To invite, we say: come. Welcome. Also become. Come learn, come laugh, come study, come wonder, come and weep; come and feel support.

To create a workshop with other humans, with other educators that sings a melody of invitation as a way to build the things that are needed – this is a gift and a privilege.

We invite others to share the work, share the load and also the joy! A workshop highlighting the power of invitation holds so much promise, offers so many entry points and leading is not the focus. Leading is not the priority. Building, growing, learning in community – these comprise the invitation.

Leading in this case emerges as a capacity to facilitate and mobilize; to coordinate and schedule. Leading in this case develops in dialogue and is shaped significantly by the community from which it arises.

It all makes so much more sense now!

Being stuck was my wiser self trying to call me back to attention.

Why am I inviting folks to come talk about this? Because I have some of the most compelling examples to share! And in doing that I hope to fire up some enthusiasm for folks to see the projects and initiatives they’ve always wanted to start, join, support, build. I’m inviting participants to a celebration of wonderful community ideas, led by living, breathing, working educators that offer avenues for us all to do better and be better.

OK, now I know what I’m doing, where I’m headed, what the thing is going to be. Thanks for listening to me unravel my confusion.

image: Spelic

In The Church of Grown Folks’ Music

Saeed Jones opens his memoir, How We Fight For Our Lives, and this happens:

“I Wanna Be Your Lover” comes on the kitchen radio                                                     and briefly, your mother isn’t your mother –

… Spinning, she looks at but doesn’t see you,                                                                           spinning, she sings lyrics too fast for you to pursue,                                                      spinning, she doesn’t have time for questions like:                                                               What is this nasty song and where did she learn                                                                    to dance like that and why, and who is this high pitched                                                      bitch of a man who can sing like a woman and turn                                                              your mother not into your mother but a woman,                                                                  not even a woman, but a box-braided black girl, …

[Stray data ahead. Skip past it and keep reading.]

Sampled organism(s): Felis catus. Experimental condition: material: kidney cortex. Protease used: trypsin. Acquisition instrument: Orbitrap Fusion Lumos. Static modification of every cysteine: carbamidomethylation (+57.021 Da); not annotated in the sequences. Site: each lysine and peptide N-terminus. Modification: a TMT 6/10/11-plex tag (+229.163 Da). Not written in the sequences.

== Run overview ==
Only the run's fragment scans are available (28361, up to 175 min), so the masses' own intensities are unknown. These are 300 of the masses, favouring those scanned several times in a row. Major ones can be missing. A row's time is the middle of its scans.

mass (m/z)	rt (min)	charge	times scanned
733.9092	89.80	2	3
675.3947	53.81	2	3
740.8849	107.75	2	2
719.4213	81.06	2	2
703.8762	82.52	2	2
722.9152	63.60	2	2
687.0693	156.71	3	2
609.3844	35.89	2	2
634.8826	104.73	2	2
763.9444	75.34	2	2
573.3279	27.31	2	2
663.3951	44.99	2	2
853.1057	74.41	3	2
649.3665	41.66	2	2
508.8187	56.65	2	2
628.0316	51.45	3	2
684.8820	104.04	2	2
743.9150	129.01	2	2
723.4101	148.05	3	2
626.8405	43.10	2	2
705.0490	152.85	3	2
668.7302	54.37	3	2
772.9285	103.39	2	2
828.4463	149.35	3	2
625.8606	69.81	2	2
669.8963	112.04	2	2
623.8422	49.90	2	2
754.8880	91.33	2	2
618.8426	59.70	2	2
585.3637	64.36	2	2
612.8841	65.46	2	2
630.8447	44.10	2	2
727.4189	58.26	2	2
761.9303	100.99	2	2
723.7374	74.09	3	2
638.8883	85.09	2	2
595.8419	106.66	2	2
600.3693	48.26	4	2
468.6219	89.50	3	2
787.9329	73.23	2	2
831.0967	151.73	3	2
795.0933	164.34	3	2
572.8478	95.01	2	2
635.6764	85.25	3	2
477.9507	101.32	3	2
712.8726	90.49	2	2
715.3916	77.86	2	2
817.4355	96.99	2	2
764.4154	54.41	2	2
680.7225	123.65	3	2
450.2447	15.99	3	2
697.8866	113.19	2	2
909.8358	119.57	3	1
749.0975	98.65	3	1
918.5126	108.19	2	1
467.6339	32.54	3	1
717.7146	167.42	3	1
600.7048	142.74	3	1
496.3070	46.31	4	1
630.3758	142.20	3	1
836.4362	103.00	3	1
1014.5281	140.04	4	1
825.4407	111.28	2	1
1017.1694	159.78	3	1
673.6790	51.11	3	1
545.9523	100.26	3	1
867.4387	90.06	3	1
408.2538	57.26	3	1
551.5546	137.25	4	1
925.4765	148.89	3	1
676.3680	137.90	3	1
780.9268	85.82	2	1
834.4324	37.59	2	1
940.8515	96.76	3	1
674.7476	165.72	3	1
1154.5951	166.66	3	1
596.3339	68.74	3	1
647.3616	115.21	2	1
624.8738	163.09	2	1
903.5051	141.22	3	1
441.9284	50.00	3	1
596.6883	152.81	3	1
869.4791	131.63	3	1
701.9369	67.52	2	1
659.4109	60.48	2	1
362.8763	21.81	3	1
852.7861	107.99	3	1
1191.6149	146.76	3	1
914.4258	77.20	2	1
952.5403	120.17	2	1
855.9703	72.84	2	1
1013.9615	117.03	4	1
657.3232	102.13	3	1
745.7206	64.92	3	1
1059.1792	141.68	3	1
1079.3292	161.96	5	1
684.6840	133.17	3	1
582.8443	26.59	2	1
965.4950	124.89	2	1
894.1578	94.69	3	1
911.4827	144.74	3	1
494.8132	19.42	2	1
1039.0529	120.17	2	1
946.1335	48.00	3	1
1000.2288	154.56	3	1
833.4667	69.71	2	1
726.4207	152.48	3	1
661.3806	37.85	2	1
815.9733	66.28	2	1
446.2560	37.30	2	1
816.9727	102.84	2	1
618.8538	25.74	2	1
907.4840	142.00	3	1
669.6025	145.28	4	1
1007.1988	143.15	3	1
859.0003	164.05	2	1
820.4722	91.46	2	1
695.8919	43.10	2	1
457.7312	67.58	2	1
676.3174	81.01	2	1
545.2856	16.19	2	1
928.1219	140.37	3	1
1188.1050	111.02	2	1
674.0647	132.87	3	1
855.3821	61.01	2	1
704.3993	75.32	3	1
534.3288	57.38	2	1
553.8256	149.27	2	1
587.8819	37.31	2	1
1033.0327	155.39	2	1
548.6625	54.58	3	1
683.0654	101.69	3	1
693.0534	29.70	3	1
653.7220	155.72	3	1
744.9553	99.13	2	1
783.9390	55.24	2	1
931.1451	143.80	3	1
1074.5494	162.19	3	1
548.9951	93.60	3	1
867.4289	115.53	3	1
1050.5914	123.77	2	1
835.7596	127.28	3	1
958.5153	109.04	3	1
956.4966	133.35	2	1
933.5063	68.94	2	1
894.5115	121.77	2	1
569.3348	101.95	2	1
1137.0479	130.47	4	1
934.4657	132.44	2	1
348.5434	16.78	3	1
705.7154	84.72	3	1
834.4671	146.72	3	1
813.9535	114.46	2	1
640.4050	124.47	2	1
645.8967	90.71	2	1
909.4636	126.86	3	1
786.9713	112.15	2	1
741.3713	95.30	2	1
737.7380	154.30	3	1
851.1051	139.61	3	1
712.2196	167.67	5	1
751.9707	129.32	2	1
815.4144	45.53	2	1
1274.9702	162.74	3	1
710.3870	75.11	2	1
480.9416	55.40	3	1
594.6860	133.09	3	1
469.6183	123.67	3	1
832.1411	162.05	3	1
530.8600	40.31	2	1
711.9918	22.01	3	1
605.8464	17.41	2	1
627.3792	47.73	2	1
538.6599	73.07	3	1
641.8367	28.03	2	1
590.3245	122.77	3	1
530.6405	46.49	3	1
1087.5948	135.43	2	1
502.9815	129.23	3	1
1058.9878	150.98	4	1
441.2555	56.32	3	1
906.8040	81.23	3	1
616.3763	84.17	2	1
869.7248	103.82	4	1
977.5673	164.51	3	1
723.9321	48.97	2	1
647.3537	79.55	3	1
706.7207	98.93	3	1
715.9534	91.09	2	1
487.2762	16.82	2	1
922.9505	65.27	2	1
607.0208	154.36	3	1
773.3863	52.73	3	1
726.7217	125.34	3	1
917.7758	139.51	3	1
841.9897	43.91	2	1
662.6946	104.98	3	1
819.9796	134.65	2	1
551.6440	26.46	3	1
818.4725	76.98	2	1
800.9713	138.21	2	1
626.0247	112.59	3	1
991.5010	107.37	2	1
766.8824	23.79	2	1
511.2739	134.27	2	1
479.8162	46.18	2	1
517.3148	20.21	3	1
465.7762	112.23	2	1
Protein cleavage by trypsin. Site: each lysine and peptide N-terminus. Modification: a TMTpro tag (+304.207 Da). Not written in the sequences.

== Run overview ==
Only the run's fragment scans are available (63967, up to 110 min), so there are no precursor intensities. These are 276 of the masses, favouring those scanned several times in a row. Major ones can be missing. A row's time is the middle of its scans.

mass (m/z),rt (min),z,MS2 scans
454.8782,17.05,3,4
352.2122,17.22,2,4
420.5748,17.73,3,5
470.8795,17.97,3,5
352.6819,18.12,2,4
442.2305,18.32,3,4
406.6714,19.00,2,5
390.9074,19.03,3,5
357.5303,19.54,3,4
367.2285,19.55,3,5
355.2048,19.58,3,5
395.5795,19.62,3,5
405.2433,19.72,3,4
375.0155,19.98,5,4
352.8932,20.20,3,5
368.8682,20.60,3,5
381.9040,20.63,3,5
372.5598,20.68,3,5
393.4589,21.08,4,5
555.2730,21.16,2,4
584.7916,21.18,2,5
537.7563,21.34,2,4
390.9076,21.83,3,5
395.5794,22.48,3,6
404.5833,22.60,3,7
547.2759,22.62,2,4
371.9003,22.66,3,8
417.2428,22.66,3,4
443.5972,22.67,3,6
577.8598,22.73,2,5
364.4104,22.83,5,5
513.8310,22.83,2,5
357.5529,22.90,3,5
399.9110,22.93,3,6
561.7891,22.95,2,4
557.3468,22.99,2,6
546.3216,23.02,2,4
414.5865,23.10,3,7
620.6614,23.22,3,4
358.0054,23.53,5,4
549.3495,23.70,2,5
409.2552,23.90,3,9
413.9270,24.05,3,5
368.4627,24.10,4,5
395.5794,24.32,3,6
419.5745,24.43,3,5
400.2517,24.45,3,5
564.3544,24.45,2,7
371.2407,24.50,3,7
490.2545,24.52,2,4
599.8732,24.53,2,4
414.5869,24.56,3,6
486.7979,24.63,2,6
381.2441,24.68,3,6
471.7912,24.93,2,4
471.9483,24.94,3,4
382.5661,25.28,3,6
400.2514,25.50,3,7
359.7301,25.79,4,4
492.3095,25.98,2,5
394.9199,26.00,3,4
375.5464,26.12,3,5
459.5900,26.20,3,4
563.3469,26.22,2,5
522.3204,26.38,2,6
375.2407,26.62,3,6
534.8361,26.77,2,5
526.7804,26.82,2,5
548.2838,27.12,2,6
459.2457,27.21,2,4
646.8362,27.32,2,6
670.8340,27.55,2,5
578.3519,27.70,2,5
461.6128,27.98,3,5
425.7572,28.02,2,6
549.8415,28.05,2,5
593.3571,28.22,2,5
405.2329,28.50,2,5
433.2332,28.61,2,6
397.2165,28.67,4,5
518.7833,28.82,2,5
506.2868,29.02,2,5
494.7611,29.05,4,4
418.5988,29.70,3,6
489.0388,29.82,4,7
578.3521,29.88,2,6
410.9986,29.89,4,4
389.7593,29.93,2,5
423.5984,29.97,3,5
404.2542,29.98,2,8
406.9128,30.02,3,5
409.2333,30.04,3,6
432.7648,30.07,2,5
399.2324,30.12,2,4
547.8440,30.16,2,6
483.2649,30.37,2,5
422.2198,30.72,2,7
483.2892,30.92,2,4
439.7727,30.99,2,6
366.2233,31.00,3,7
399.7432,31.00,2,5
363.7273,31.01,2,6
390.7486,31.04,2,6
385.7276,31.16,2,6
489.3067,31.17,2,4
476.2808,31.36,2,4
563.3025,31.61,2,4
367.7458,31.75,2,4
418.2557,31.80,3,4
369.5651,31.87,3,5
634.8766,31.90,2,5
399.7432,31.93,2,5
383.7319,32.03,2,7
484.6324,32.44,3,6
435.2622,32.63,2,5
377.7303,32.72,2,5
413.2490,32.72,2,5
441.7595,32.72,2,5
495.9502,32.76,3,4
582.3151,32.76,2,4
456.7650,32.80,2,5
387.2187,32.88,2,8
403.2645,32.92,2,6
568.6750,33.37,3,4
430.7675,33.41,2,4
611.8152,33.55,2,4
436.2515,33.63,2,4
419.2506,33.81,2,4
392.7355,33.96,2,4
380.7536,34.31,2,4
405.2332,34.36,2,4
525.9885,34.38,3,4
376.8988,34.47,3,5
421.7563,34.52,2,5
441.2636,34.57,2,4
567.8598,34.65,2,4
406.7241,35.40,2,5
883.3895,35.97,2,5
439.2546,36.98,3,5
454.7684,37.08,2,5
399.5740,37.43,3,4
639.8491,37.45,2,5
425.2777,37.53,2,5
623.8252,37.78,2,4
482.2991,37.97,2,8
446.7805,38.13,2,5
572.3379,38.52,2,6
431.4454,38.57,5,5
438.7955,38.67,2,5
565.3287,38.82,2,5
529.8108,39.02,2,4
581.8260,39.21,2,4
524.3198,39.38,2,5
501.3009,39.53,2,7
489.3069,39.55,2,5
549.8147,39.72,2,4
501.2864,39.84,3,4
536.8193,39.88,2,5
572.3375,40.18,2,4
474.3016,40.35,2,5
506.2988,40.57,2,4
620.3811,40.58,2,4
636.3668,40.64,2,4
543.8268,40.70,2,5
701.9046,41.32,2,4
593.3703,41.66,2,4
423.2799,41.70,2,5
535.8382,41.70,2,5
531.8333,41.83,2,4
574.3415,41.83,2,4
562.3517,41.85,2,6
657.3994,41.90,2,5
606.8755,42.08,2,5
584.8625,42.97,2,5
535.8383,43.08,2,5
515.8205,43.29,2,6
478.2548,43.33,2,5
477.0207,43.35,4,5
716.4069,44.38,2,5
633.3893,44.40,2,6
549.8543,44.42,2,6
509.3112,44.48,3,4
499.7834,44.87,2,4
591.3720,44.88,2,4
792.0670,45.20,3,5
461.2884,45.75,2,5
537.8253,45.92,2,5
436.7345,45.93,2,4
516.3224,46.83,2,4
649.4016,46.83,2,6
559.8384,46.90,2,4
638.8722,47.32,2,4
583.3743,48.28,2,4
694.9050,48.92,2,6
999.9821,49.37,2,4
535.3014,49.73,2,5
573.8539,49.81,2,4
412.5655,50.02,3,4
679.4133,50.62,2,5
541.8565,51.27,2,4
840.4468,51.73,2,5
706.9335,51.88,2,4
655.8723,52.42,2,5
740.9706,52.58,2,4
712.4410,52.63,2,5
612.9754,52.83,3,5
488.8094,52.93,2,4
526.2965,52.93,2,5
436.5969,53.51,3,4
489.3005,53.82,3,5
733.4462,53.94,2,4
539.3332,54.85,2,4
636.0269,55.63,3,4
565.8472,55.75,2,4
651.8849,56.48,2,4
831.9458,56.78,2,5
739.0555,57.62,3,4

( “Elegy with Grown Folks’ Music,” p. XI

My God, this scene. I can see it; I can see myself in my own kitchen caught in a revelry that envelopes me like a cloud when the right old school jam is on. One time I’m Chaka Khan singing “Sweet Thing,” the next time I am party to my own undoing while Barry White sets the stage. Grown folks’ music is right. It’s those tunes I knew and sang sitting on the back seat of my parents’ Chevy Impala and then later the station wagon.

WJMO – Cleveland’s soul station was on as long as my big brother was in the car. On the way to middle school, I memorized the lyrics to “You Are My Starship” in Mrs. Robinson’s carpool. I could sing all the songs but had less than a clue what they were really about. When I was maybe 7 or 8 our neighbor across the street, Mr. Bogan, liked to hear me sing “I’m Chairman of the Board” because I knew all the words and had it down. It always made him laugh and I was sure I’d become an actress one day.  My neighbors down the street, the Wheelers, their favorite song for me to imitate was “Can This Be Real.” Song imitations were my out-of-house social currency. Mimicry seemed to be a gift I had.

Like special aromas, the right melody can take us back to who we were in another time, practically in another life. Which how I can see Saeed Jones’s mother become the girl she was when Prince was brand new and “I Wanna Be Your Lover” was all any of us wanted to hear on the radio. I always dreamed of myself doing that silky hand dance to “Yearning For Your Love” with a handsome Black gentleman who would have all the moves and eyes only for me.  It never turned out quite like imagined, though. That young gentleman I envisioned never materialized and the consolation prizes who showed up lacked both moves and real interest. Alas, the hand dance of the century would not be my destiny.